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May 15, 2020

Study in NYC Shows Decrease in Acute Type A Aortic Dissection Surgeries During COVID-19 Pandemic

May 15, 2020—The American College of Cardiology (ACC) announced the publication of a study showing that the monthly case volume of surgical repair of acute type A aortic dissections in New York, New York, significantly decreased after the COVID-19 outbreak. This finding raises concerns about the public health impact of the pandemic, according to the report by Ismail El-Hamamsy, MD, et al in the Journal of the American College of Cardiology (JACC).

According to the ACC press release, to investigate the impact of COVID-19 on the incidence of acute type A aortic dissections, the study was composed of data from the 11 hospitals and health systems in New York City that provide cardiac surgical services. The investigators captured all cases of surgical repair from January 1, 2018 to April 15, 2020, using March 1, 2020, as the post-COVID date to correspond to the first reported COVID-19 case in the city.

During the study period, none of the 11 facilities reported changes in the management of acute type A aortic dissections cases. All patients who presented at the 11 facilities with an acute type A aortic dissection underwent emergent surgical repair.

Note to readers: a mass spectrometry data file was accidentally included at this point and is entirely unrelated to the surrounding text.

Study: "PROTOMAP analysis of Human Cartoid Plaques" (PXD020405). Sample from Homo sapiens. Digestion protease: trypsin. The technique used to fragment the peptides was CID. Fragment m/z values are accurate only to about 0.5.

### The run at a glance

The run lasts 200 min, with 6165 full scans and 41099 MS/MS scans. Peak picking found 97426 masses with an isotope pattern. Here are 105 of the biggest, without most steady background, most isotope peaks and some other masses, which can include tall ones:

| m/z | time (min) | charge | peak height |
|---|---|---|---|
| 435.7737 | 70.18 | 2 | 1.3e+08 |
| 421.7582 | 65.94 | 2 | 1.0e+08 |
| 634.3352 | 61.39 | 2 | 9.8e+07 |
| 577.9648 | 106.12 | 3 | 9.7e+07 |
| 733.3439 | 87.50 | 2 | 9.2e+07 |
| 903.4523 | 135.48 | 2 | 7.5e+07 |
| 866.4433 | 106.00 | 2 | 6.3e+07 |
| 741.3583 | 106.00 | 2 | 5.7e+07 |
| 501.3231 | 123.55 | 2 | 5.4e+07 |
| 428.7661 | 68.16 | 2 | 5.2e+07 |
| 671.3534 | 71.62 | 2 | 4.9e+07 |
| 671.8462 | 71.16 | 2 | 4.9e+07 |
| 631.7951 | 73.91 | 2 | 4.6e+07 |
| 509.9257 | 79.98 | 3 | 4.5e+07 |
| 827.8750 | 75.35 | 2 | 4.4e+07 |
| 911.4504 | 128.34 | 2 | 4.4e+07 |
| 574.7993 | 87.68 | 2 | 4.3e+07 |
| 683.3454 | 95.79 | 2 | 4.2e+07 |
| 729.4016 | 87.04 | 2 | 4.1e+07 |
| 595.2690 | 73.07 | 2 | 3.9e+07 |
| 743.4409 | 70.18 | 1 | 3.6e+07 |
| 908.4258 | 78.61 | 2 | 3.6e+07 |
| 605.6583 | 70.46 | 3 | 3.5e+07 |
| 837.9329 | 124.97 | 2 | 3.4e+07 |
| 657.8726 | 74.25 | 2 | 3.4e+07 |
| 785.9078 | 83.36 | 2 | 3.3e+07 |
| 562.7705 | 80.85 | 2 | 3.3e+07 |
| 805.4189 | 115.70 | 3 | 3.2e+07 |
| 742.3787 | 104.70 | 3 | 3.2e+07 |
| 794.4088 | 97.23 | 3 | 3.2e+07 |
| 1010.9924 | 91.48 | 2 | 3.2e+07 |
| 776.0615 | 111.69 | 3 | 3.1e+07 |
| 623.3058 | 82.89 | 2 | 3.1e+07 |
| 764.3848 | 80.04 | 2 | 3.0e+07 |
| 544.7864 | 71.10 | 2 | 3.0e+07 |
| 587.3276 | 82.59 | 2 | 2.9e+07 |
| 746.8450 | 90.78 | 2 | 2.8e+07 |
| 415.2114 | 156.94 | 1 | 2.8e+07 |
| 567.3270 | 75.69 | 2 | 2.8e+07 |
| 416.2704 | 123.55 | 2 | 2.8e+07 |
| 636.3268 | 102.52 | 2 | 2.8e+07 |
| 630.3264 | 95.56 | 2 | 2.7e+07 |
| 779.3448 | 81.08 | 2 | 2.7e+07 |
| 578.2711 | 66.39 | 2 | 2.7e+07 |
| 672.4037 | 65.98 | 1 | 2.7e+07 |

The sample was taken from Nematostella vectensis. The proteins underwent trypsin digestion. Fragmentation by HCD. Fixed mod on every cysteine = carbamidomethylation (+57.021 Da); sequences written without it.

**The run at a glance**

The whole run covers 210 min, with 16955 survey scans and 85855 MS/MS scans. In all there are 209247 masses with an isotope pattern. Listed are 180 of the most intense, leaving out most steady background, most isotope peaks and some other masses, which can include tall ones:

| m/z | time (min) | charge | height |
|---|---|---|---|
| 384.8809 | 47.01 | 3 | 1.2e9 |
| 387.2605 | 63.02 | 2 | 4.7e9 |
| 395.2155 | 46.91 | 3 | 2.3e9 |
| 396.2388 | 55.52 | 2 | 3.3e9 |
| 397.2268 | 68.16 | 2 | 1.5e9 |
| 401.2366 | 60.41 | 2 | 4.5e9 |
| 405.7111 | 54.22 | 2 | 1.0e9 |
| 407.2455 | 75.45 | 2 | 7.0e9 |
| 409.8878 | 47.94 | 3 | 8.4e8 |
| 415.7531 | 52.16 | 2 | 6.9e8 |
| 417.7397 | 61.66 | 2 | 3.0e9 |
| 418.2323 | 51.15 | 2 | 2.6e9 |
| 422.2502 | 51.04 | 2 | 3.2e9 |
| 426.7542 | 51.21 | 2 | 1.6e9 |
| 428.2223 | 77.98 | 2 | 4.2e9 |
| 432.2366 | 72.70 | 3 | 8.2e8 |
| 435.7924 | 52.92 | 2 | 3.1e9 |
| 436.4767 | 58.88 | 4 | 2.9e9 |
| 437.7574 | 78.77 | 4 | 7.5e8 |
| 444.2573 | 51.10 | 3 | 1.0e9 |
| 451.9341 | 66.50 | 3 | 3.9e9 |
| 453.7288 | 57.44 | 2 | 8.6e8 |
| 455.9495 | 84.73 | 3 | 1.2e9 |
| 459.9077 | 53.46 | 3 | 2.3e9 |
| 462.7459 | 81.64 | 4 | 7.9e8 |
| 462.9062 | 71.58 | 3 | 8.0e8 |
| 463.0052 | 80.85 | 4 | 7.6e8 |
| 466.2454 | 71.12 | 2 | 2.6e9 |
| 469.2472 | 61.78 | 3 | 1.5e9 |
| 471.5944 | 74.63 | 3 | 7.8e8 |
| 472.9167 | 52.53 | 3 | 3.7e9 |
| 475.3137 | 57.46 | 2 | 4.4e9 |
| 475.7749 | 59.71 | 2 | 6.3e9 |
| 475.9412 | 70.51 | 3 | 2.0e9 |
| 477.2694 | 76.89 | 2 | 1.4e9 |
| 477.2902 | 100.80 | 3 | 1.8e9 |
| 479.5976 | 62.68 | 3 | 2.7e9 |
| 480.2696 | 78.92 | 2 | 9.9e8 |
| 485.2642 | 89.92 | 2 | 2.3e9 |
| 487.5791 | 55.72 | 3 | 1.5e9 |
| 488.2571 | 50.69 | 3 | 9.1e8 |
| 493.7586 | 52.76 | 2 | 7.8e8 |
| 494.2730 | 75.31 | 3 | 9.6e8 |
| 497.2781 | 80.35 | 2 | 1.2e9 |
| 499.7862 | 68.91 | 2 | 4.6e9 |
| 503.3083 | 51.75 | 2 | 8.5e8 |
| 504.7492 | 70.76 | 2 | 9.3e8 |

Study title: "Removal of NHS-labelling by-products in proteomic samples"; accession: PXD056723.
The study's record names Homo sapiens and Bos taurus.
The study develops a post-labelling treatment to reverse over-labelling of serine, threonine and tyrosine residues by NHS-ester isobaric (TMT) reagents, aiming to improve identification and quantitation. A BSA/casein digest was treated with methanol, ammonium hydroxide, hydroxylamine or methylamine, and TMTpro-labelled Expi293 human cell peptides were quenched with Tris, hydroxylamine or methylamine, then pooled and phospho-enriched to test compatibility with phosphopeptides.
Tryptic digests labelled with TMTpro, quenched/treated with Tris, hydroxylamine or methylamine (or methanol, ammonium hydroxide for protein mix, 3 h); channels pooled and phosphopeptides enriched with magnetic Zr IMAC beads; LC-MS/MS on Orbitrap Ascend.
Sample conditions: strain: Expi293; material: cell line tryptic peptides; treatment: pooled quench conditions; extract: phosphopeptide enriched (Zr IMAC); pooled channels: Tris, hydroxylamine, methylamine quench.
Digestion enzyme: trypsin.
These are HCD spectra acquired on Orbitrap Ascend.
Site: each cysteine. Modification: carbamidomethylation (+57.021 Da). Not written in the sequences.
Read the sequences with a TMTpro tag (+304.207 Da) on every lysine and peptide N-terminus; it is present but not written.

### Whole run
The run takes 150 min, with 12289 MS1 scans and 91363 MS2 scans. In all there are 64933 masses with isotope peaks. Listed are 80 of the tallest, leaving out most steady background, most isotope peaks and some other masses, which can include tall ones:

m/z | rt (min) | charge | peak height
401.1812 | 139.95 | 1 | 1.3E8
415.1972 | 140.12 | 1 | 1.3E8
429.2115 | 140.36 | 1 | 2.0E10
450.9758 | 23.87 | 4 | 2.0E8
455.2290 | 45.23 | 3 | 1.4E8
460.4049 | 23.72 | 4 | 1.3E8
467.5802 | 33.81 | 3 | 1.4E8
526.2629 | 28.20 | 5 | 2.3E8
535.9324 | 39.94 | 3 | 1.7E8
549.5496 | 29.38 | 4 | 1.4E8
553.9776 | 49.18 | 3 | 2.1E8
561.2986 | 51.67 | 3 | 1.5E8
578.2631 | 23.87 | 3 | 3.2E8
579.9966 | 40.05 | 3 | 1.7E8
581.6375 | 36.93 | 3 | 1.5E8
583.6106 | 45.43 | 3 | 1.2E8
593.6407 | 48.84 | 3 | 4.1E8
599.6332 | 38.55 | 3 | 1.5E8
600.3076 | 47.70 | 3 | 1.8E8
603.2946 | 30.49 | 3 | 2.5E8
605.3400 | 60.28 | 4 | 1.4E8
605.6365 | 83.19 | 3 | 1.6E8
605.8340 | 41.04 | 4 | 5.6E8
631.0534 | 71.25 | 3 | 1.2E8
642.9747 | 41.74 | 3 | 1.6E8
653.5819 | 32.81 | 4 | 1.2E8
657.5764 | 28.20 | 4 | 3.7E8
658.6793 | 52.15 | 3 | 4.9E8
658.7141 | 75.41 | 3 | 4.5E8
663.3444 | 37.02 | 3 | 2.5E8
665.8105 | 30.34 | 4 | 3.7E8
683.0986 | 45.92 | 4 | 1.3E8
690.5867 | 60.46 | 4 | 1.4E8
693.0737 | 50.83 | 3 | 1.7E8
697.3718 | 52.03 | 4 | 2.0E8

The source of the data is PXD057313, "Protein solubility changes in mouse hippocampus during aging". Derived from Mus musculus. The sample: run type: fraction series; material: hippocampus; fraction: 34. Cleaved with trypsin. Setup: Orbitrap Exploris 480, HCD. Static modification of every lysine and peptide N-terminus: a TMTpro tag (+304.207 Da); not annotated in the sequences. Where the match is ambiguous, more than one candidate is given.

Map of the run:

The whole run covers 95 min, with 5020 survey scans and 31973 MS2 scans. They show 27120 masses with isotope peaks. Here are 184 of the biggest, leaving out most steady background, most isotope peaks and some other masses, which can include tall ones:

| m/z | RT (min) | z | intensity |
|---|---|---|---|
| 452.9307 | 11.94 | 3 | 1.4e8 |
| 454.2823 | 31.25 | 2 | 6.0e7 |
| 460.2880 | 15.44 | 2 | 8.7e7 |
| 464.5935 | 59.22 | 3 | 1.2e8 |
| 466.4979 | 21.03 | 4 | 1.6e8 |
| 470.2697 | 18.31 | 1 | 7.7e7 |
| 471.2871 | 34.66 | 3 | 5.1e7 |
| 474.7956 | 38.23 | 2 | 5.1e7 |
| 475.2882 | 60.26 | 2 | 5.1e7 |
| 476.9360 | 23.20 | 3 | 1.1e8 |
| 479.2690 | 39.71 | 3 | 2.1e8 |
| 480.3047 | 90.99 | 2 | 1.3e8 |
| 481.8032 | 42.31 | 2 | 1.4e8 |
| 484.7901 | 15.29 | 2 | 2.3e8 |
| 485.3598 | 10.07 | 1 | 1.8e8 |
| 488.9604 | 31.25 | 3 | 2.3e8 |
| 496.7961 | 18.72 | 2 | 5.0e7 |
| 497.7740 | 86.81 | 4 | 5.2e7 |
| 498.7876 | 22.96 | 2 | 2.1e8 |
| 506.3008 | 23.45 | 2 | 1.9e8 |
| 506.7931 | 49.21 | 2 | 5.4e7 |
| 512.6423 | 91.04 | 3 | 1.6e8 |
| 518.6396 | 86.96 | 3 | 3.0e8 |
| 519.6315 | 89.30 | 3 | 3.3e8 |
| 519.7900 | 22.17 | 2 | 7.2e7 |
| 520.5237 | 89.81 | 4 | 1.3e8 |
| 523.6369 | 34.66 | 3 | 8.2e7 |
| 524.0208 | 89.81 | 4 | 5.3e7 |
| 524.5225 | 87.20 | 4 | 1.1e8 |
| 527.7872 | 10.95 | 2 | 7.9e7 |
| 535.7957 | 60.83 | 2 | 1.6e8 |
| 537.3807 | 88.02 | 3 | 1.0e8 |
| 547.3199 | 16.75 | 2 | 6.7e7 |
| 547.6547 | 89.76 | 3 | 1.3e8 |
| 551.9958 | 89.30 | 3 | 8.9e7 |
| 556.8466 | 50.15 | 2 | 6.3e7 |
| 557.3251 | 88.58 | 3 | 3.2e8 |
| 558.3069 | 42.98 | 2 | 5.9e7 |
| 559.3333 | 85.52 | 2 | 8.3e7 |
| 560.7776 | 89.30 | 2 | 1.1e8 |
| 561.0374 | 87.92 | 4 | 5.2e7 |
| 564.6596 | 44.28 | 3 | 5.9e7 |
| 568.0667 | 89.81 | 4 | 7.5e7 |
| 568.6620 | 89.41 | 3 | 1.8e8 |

Surgical repair of acute type A aortic dissection decreased 76.5%, from 12.8 ± 4.6 cases per month before the pandemic to 3 ± 1 cases per month after the pandemic. The decline of 9.8 cases was statistically significant (95% CI, 2.95–16.67; P = .007). In addition, low volumes in March and April 2020, confirmed the “unusual nature of this observation.”

As noted in the ACC announcement, the investigators stated that a causal relationship between the decrease in surgeries, the beginning of the pandemic, and an increase in at-home deaths in the last week of March 2020 cannot be “firmly established,” but the study “gives pause for thought.” The investigators further advise that the findings underscore the need to balance social distancing with the importance of seeking medical treatment when sudden, severe symptoms present. The decrease in patients presenting with type A aortic dissections “serves as a word of caution for cities yet to experience a surge in COVID-19 cases, as well as in future similar events,” concluded the investigators in JACC.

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